Originally Posted by Chris Finney
Well... It won't rust.
The main reason is: I was thinking I would make it 'built-in' in the future. Along with a stainless gas grill in a out door 'kitchen'.
As I understand it, and I could be wrong — please, please correct me if I'm wrong — the regular grill shouldn't rust if properly seasoned and cared for.
Now, that last paragraph deserves some clarification. It also may reveal some ignorance on my part. Here goes.
Let’s talk about the seasoning first. I’m sure this is a somewhat controversial topic, because I suspect there are many ways to do this… it really is a whole other topic. I’ll do an archive search and see if it’s been broached. If not I’ll post it. Back to the matter at hand, I think I’ve seen folks recommending getting a spray bottle full of peanut oil and dousing the grill inside and out before lighting the first fire. Let that first fire burn at 350 or so for a few hours—don’t grill any food for this first burn/seasoning. After the initial seasoning periodically wipe the grill down, inside and out. I doubt the inside will need a lot of wiping down, based on past experience, but I’d keep an eye on it. Again, please correct me if I’m wrong.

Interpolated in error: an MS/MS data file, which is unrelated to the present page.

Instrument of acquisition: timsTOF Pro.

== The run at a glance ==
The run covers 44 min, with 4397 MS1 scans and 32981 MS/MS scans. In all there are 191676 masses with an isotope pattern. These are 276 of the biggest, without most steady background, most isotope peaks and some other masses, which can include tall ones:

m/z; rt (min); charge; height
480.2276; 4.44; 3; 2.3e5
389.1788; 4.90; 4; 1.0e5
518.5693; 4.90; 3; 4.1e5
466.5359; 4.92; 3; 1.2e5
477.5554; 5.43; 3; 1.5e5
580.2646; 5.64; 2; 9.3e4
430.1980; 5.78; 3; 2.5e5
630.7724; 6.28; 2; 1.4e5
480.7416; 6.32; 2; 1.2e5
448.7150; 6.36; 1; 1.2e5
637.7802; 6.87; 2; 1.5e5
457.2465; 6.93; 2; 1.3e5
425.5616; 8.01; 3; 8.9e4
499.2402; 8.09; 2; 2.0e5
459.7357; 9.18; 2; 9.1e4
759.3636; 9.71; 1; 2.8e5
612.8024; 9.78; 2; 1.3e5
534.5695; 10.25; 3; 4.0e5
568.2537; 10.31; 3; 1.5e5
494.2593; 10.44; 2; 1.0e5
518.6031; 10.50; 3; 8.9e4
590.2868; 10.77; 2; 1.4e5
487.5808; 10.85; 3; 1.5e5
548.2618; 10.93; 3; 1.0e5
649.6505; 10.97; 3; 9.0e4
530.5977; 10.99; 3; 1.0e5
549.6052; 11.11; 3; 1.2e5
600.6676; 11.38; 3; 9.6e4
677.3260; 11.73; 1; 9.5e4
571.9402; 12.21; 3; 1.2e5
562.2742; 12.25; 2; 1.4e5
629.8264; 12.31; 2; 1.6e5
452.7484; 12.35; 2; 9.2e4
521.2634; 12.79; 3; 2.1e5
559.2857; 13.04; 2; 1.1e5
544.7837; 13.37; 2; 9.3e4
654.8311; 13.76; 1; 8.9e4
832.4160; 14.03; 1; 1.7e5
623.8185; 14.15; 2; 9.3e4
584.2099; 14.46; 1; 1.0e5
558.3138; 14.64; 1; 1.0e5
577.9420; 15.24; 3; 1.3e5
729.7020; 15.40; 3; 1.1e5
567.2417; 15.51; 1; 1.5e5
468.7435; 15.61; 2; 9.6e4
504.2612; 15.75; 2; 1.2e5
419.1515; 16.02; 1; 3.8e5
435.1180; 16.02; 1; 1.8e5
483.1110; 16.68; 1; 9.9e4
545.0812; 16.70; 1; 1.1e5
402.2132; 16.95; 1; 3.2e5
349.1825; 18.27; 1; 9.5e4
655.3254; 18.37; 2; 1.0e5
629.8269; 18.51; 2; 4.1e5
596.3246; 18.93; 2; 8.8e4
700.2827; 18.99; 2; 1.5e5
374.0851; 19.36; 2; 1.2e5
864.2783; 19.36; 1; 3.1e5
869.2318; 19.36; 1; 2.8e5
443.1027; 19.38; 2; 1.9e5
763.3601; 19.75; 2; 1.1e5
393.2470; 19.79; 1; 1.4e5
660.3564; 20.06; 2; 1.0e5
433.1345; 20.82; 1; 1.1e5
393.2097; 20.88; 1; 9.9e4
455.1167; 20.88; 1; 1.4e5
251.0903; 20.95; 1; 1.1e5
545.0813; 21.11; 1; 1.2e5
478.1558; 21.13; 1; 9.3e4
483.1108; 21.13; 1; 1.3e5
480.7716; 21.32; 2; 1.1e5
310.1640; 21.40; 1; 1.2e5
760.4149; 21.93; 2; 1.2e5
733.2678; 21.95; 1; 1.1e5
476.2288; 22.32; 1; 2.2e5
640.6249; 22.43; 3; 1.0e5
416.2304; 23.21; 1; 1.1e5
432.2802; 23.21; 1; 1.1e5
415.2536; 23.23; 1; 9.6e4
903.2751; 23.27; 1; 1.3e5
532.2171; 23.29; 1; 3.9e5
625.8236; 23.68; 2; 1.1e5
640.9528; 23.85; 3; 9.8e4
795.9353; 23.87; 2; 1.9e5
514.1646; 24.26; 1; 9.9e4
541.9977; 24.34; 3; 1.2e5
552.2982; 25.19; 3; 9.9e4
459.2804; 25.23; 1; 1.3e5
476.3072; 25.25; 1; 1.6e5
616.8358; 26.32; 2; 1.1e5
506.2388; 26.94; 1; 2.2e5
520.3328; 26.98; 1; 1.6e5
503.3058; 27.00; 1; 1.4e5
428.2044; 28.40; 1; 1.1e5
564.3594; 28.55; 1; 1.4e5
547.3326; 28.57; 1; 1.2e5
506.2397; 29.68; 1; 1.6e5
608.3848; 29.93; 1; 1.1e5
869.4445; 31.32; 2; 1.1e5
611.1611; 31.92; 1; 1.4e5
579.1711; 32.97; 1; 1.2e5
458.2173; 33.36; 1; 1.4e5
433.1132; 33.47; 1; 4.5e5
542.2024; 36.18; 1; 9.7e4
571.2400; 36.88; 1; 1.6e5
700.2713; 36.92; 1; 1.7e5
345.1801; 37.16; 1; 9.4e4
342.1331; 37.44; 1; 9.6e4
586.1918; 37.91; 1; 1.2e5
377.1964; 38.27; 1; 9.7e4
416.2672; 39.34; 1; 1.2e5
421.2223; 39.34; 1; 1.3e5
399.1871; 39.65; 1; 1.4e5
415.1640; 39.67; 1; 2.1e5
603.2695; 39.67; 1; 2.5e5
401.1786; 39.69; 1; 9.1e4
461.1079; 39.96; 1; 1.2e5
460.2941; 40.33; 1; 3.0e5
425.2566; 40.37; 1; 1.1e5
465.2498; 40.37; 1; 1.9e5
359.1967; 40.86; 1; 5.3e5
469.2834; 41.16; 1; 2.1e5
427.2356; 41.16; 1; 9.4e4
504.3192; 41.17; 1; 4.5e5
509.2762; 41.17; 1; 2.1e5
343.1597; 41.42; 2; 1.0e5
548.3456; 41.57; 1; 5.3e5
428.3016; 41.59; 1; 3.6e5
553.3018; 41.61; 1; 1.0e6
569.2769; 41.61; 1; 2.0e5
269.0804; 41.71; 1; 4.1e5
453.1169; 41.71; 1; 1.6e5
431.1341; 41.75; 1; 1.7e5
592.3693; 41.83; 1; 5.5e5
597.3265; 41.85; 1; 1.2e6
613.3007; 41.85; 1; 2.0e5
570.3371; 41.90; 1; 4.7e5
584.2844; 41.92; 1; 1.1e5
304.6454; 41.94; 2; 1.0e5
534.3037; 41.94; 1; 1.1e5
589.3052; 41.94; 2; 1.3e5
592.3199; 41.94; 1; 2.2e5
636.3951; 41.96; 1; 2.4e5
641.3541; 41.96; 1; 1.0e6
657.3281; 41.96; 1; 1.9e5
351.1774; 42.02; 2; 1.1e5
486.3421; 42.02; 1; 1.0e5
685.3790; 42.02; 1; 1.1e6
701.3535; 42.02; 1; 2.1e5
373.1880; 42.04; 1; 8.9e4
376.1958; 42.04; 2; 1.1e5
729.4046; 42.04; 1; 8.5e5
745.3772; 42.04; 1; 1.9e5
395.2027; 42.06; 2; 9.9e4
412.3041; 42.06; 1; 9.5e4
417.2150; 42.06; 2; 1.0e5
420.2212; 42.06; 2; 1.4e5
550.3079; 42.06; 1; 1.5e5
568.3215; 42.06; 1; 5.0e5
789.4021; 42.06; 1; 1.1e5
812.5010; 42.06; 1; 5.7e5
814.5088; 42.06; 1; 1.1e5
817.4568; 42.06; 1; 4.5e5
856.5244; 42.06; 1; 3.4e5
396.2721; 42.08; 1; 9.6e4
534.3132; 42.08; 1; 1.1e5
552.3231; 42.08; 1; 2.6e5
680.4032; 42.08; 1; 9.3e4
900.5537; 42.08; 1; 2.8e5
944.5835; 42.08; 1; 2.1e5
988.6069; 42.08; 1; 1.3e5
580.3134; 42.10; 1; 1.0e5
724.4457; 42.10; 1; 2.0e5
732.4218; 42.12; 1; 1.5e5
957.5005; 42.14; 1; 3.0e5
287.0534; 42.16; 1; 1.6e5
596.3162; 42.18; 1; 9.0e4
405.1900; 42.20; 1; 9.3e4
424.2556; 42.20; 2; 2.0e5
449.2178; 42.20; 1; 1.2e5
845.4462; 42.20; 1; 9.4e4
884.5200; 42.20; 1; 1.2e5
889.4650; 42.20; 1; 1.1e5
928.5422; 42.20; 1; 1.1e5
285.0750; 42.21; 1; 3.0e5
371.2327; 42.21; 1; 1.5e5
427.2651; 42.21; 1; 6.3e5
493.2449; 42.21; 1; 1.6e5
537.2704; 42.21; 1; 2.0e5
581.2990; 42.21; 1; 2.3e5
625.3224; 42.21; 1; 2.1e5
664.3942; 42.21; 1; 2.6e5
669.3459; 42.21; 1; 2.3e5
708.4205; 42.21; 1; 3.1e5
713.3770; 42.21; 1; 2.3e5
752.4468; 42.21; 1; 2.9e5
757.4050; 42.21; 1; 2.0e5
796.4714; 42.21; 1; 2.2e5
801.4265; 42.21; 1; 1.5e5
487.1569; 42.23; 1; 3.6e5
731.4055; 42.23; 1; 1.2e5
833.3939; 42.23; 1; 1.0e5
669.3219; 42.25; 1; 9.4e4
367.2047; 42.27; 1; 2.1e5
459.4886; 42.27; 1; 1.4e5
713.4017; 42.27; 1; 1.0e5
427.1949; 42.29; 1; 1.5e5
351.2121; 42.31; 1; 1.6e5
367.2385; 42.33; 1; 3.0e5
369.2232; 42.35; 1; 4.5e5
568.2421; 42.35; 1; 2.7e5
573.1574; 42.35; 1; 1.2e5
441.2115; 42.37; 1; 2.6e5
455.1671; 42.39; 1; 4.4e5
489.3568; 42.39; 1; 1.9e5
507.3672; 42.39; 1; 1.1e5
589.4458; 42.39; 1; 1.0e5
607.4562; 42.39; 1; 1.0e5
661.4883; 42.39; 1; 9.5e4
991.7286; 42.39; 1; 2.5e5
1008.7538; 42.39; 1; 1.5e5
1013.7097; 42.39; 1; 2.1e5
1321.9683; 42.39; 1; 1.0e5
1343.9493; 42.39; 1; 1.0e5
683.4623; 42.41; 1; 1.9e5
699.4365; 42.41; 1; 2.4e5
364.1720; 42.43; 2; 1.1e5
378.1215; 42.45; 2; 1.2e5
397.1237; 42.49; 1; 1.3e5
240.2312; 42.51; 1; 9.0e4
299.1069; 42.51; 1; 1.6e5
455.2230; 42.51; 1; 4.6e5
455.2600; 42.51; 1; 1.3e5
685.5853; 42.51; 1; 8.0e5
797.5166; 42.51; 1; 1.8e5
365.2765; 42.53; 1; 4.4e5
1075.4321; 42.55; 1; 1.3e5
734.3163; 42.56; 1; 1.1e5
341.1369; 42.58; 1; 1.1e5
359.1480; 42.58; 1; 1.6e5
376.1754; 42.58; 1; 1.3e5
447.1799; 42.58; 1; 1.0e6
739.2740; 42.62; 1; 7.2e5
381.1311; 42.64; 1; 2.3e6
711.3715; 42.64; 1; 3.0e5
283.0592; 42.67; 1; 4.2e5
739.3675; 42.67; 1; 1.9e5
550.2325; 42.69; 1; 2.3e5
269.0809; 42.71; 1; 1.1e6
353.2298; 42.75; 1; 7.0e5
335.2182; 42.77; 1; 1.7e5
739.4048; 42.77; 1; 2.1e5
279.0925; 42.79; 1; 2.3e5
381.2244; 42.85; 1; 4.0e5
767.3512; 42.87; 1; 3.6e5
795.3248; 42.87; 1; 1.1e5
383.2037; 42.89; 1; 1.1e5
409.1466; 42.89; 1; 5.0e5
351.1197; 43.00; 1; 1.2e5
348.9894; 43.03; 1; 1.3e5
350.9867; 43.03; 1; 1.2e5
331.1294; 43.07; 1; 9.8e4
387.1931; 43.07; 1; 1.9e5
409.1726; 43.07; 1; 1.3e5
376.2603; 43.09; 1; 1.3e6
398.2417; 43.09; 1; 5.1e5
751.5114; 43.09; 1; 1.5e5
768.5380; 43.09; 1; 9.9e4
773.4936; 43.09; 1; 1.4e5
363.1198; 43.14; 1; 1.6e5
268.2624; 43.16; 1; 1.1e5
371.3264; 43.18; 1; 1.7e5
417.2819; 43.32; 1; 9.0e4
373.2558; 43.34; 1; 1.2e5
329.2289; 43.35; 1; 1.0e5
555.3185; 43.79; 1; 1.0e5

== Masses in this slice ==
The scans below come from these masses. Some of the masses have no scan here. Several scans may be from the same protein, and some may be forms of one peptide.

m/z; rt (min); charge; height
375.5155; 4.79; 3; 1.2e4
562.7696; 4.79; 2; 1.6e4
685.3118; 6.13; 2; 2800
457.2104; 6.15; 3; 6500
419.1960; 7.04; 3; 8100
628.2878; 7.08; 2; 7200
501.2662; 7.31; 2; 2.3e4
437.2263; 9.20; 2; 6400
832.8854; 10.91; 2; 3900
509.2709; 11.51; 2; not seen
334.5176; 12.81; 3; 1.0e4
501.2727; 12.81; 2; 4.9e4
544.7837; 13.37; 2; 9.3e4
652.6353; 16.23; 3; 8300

As far as the "cared for" business goes, it's my understanding that keeping it out of the weather &/or protecting it with a quality cover will go a long way in conjunction with the seasoning to keep the grill nearly rust free.
If I’m wrong on this, please let me know as I can go either way… well, I’m not sure I have the green light for the pricier stainless grill. But, we’ll cross that bridge if/when we get there.
Now, I was really referring to a grill on a stand. If built in we could be talking about a whole other game. Depending on how it's set up, it could be difficult to impossible to keep an eye on the part of the grill that's built in. I could see stainless as a much better choice there.